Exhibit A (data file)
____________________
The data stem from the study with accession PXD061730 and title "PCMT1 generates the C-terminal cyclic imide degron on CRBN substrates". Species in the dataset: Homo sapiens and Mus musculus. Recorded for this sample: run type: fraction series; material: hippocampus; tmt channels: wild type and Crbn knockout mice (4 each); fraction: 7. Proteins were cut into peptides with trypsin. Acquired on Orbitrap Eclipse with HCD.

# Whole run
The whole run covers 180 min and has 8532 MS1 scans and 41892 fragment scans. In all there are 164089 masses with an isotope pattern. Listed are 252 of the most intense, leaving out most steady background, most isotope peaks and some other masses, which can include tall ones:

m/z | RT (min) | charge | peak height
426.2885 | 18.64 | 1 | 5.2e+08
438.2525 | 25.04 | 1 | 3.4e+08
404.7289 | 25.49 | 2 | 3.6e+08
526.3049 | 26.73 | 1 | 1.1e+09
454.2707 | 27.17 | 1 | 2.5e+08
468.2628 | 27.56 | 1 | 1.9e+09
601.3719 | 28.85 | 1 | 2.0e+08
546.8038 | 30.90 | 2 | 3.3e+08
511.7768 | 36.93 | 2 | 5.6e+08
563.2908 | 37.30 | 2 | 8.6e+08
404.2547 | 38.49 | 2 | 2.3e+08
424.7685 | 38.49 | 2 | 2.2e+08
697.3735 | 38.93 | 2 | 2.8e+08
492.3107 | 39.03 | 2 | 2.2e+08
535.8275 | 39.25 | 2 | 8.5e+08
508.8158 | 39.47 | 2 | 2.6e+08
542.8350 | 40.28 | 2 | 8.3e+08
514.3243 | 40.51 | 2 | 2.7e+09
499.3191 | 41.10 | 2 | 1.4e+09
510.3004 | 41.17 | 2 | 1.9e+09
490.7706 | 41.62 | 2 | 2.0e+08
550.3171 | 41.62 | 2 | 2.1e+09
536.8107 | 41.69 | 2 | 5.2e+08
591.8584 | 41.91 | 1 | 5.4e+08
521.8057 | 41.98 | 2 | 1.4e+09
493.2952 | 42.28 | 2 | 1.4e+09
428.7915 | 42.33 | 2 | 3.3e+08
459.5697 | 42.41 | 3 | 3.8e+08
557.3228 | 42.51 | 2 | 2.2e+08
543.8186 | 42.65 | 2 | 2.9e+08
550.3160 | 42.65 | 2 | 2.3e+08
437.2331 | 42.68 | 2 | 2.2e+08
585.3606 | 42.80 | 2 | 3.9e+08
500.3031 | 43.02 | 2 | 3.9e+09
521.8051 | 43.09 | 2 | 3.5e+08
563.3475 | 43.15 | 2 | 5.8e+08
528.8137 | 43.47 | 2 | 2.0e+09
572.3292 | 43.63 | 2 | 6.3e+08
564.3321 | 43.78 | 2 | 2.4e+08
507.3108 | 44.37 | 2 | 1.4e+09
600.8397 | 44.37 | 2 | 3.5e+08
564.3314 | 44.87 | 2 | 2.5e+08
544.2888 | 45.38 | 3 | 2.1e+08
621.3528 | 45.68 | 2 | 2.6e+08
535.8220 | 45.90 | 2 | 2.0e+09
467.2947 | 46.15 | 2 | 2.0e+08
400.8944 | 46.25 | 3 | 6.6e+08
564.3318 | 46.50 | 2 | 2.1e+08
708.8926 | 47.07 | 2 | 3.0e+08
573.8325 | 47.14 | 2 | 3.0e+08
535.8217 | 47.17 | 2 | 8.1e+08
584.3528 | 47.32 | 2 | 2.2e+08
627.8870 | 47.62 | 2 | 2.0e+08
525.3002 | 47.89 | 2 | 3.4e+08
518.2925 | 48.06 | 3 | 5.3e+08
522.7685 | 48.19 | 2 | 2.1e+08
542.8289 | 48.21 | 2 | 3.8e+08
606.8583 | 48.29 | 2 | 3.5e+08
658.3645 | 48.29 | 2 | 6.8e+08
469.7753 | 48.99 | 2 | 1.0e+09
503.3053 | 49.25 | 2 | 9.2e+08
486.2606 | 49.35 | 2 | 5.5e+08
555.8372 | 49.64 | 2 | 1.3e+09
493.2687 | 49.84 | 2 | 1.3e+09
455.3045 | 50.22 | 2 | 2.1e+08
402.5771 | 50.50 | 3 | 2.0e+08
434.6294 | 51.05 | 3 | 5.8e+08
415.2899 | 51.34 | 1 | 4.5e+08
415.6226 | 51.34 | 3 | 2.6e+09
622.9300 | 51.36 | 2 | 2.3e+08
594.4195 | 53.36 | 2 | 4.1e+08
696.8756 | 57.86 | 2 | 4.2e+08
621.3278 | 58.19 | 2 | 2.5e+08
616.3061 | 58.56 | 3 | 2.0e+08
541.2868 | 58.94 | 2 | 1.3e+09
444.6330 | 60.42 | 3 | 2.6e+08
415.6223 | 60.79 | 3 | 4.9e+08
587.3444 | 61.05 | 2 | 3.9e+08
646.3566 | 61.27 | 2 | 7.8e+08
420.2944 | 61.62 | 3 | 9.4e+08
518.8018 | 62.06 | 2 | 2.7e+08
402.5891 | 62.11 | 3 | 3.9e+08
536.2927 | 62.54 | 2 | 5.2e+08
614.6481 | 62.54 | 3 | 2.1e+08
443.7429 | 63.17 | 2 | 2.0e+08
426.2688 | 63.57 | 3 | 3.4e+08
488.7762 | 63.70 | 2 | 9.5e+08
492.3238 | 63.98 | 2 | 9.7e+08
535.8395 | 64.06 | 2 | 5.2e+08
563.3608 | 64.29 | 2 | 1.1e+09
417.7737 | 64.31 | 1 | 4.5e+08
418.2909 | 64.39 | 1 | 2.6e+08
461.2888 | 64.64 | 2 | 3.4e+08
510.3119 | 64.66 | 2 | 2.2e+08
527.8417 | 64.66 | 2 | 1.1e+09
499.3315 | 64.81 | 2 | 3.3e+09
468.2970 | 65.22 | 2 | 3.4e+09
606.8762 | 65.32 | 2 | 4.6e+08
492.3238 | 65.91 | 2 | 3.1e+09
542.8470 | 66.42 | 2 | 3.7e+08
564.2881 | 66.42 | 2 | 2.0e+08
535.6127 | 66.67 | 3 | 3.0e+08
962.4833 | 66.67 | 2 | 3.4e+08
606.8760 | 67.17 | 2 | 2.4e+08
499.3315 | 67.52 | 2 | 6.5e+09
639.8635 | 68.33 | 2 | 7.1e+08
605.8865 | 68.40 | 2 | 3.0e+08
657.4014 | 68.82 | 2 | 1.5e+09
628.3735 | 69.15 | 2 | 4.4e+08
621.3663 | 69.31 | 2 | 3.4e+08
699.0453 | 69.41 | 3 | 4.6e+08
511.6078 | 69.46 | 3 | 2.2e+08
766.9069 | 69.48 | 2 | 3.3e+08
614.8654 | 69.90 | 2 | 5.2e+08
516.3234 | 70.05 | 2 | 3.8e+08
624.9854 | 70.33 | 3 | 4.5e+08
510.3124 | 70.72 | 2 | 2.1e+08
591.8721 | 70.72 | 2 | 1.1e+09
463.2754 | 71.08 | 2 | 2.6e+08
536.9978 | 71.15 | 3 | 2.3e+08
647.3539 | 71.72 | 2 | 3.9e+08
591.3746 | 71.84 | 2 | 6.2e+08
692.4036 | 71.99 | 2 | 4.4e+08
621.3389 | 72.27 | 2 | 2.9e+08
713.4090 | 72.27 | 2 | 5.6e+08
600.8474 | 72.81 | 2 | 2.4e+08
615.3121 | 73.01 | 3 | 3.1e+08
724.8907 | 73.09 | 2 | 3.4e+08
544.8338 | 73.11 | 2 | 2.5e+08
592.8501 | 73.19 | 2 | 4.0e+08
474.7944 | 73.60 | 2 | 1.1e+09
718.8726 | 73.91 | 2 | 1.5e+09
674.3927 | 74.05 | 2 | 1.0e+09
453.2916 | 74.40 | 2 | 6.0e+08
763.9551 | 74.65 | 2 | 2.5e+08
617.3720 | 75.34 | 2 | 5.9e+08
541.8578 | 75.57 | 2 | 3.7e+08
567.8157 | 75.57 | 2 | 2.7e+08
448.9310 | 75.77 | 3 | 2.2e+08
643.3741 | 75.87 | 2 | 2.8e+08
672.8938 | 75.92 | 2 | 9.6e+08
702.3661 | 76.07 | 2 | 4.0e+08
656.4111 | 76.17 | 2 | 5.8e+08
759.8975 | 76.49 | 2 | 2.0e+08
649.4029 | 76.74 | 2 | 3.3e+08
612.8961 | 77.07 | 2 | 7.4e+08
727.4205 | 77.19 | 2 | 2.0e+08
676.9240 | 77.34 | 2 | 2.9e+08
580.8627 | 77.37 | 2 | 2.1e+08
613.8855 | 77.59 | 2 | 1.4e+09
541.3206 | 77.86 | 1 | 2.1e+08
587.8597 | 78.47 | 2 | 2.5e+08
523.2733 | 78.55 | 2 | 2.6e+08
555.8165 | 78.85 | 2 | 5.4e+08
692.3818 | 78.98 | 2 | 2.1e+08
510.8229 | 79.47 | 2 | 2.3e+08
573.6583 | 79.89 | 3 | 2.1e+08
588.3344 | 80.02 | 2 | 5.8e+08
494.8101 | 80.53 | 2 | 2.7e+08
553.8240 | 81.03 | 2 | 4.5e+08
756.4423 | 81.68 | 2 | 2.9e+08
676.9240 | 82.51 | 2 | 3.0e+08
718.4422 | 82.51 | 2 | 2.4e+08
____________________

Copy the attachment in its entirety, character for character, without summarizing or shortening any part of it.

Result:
The data stem from the study with accession PXD061730 and title "PCMT1 generates the C-terminal cyclic imide degron on CRBN substrates". Species in the dataset: Homo sapiens and Mus musculus. Recorded for this sample: run type: fraction series; material: hippocampus; tmt channels: wild type and Crbn knockout mice (4 each); fraction: 7. Proteins were cut into peptides with trypsin. Acquired on Orbitrap Eclipse with HCD.

# Whole run
The whole run covers 180 min and has 8532 MS1 scans and 41892 fragment scans. In all there are 164089 masses with an isotope pattern. Listed are 252 of the most intense, leaving out most steady background, most isotope peaks and some other masses, which can include tall ones:

m/z | RT (min) | charge | peak height
426.2885 | 18.64 | 1 | 5.2e+08
438.2525 | 25.04 | 1 | 3.4e+08
404.7289 | 25.49 | 2 | 3.6e+08
526.3049 | 26.73 | 1 | 1.1e+09
454.2707 | 27.17 | 1 | 2.5e+08
468.2628 | 27.56 | 1 | 1.9e+09
601.3719 | 28.85 | 1 | 2.0e+08
546.8038 | 30.90 | 2 | 3.3e+08
511.7768 | 36.93 | 2 | 5.6e+08
563.2908 | 37.30 | 2 | 8.6e+08
404.2547 | 38.49 | 2 | 2.3e+08
424.7685 | 38.49 | 2 | 2.2e+08
697.3735 | 38.93 | 2 | 2.8e+08
492.3107 | 39.03 | 2 | 2.2e+08
535.8275 | 39.25 | 2 | 8.5e+08
508.8158 | 39.47 | 2 | 2.6e+08
542.8350 | 40.28 | 2 | 8.3e+08
514.3243 | 40.51 | 2 | 2.7e+09
499.3191 | 41.10 | 2 | 1.4e+09
510.3004 | 41.17 | 2 | 1.9e+09
490.7706 | 41.62 | 2 | 2.0e+08
550.3171 | 41.62 | 2 | 2.1e+09
536.8107 | 41.69 | 2 | 5.2e+08
591.8584 | 41.91 | 1 | 5.4e+08
521.8057 | 41.98 | 2 | 1.4e+09
493.2952 | 42.28 | 2 | 1.4e+09
428.7915 | 42.33 | 2 | 3.3e+08
459.5697 | 42.41 | 3 | 3.8e+08
557.3228 | 42.51 | 2 | 2.2e+08
543.8186 | 42.65 | 2 | 2.9e+08
550.3160 | 42.65 | 2 | 2.3e+08
437.2331 | 42.68 | 2 | 2.2e+08
585.3606 | 42.80 | 2 | 3.9e+08
500.3031 | 43.02 | 2 | 3.9e+09
521.8051 | 43.09 | 2 | 3.5e+08
563.3475 | 43.15 | 2 | 5.8e+08
528.8137 | 43.47 | 2 | 2.0e+09
572.3292 | 43.63 | 2 | 6.3e+08
564.3321 | 43.78 | 2 | 2.4e+08
507.3108 | 44.37 | 2 | 1.4e+09
600.8397 | 44.37 | 2 | 3.5e+08
564.3314 | 44.87 | 2 | 2.5e+08
544.2888 | 45.38 | 3 | 2.1e+08
621.3528 | 45.68 | 2 | 2.6e+08
535.8220 | 45.90 | 2 | 2.0e+09
467.2947 | 46.15 | 2 | 2.0e+08
400.8944 | 46.25 | 3 | 6.6e+08
564.3318 | 46.50 | 2 | 2.1e+08
708.8926 | 47.07 | 2 | 3.0e+08
573.8325 | 47.14 | 2 | 3.0e+08
535.8217 | 47.17 | 2 | 8.1e+08
584.3528 | 47.32 | 2 | 2.2e+08
627.8870 | 47.62 | 2 | 2.0e+08
525.3002 | 47.89 | 2 | 3.4e+08
518.2925 | 48.06 | 3 | 5.3e+08
522.7685 | 48.19 | 2 | 2.1e+08
542.8289 | 48.21 | 2 | 3.8e+08
606.8583 | 48.29 | 2 | 3.5e+08
658.3645 | 48.29 | 2 | 6.8e+08
469.7753 | 48.99 | 2 | 1.0e+09
503.3053 | 49.25 | 2 | 9.2e+08
486.2606 | 49.35 | 2 | 5.5e+08
555.8372 | 49.64 | 2 | 1.3e+09
493.2687 | 49.84 | 2 | 1.3e+09
455.3045 | 50.22 | 2 | 2.1e+08
402.5771 | 50.50 | 3 | 2.0e+08
434.6294 | 51.05 | 3 | 5.8e+08
415.2899 | 51.34 | 1 | 4.5e+08
415.6226 | 51.34 | 3 | 2.6e+09
622.9300 | 51.36 | 2 | 2.3e+08
594.4195 | 53.36 | 2 | 4.1e+08
696.8756 | 57.86 | 2 | 4.2e+08
621.3278 | 58.19 | 2 | 2.5e+08
616.3061 | 58.56 | 3 | 2.0e+08
541.2868 | 58.94 | 2 | 1.3e+09
444.6330 | 60.42 | 3 | 2.6e+08
415.6223 | 60.79 | 3 | 4.9e+08
587.3444 | 61.05 | 2 | 3.9e+08
646.3566 | 61.27 | 2 | 7.8e+08
420.2944 | 61.62 | 3 | 9.4e+08
518.8018 | 62.06 | 2 | 2.7e+08
402.5891 | 62.11 | 3 | 3.9e+08
536.2927 | 62.54 | 2 | 5.2e+08
614.6481 | 62.54 | 3 | 2.1e+08
443.7429 | 63.17 | 2 | 2.0e+08
426.2688 | 63.57 | 3 | 3.4e+08
488.7762 | 63.70 | 2 | 9.5e+08
492.3238 | 63.98 | 2 | 9.7e+08
535.8395 | 64.06 | 2 | 5.2e+08
563.3608 | 64.29 | 2 | 1.1e+09
417.7737 | 64.31 | 1 | 4.5e+08
418.2909 | 64.39 | 1 | 2.6e+08
461.2888 | 64.64 | 2 | 3.4e+08
510.3119 | 64.66 | 2 | 2.2e+08
527.8417 | 64.66 | 2 | 1.1e+09
499.3315 | 64.81 | 2 | 3.3e+09
468.2970 | 65.22 | 2 | 3.4e+09
606.8762 | 65.32 | 2 | 4.6e+08
492.3238 | 65.91 | 2 | 3.1e+09
542.8470 | 66.42 | 2 | 3.7e+08
564.2881 | 66.42 | 2 | 2.0e+08
535.6127 | 66.67 | 3 | 3.0e+08
962.4833 | 66.67 | 2 | 3.4e+08
606.8760 | 67.17 | 2 | 2.4e+08
499.3315 | 67.52 | 2 | 6.5e+09
639.8635 | 68.33 | 2 | 7.1e+08
605.8865 | 68.40 | 2 | 3.0e+08
657.4014 | 68.82 | 2 | 1.5e+09
628.3735 | 69.15 | 2 | 4.4e+08
621.3663 | 69.31 | 2 | 3.4e+08
699.0453 | 69.41 | 3 | 4.6e+08
511.6078 | 69.46 | 3 | 2.2e+08
766.9069 | 69.48 | 2 | 3.3e+08
614.8654 | 69.90 | 2 | 5.2e+08
516.3234 | 70.05 | 2 | 3.8e+08
624.9854 | 70.33 | 3 | 4.5e+08
510.3124 | 70.72 | 2 | 2.1e+08
591.8721 | 70.72 | 2 | 1.1e+09
463.2754 | 71.08 | 2 | 2.6e+08
536.9978 | 71.15 | 3 | 2.3e+08
647.3539 | 71.72 | 2 | 3.9e+08
591.3746 | 71.84 | 2 | 6.2e+08
692.4036 | 71.99 | 2 | 4.4e+08
621.3389 | 72.27 | 2 | 2.9e+08
713.4090 | 72.27 | 2 | 5.6e+08
600.8474 | 72.81 | 2 | 2.4e+08
615.3121 | 73.01 | 3 | 3.1e+08
724.8907 | 73.09 | 2 | 3.4e+08
544.8338 | 73.11 | 2 | 2.5e+08
592.8501 | 73.19 | 2 | 4.0e+08
474.7944 | 73.60 | 2 | 1.1e+09
718.8726 | 73.91 | 2 | 1.5e+09
674.3927 | 74.05 | 2 | 1.0e+09
453.2916 | 74.40 | 2 | 6.0e+08
763.9551 | 74.65 | 2 | 2.5e+08
617.3720 | 75.34 | 2 | 5.9e+08
541.8578 | 75.57 | 2 | 3.7e+08
567.8157 | 75.57 | 2 | 2.7e+08
448.9310 | 75.77 | 3 | 2.2e+08
643.3741 | 75.87 | 2 | 2.8e+08
672.8938 | 75.92 | 2 | 9.6e+08
702.3661 | 76.07 | 2 | 4.0e+08
656.4111 | 76.17 | 2 | 5.8e+08
759.8975 | 76.49 | 2 | 2.0e+08
649.4029 | 76.74 | 2 | 3.3e+08
612.8961 | 77.07 | 2 | 7.4e+08
727.4205 | 77.19 | 2 | 2.0e+08
676.9240 | 77.34 | 2 | 2.9e+08
580.8627 | 77.37 | 2 | 2.1e+08
613.8855 | 77.59 | 2 | 1.4e+09
541.3206 | 77.86 | 1 | 2.1e+08
587.8597 | 78.47 | 2 | 2.5e+08
523.2733 | 78.55 | 2 | 2.6e+08
555.8165 | 78.85 | 2 | 5.4e+08
692.3818 | 78.98 | 2 | 2.1e+08
510.8229 | 79.47 | 2 | 2.3e+08
573.6583 | 79.89 | 3 | 2.1e+08
588.3344 | 80.02 | 2 | 5.8e+08
494.8101 | 80.53 | 2 | 2.7e+08
553.8240 | 81.03 | 2 | 4.5e+08
756.4423 | 81.68 | 2 | 2.9e+08
676.9240 | 82.51 | 2 | 3.0e+08
718.4422 | 82.51 | 2 | 2.4e+08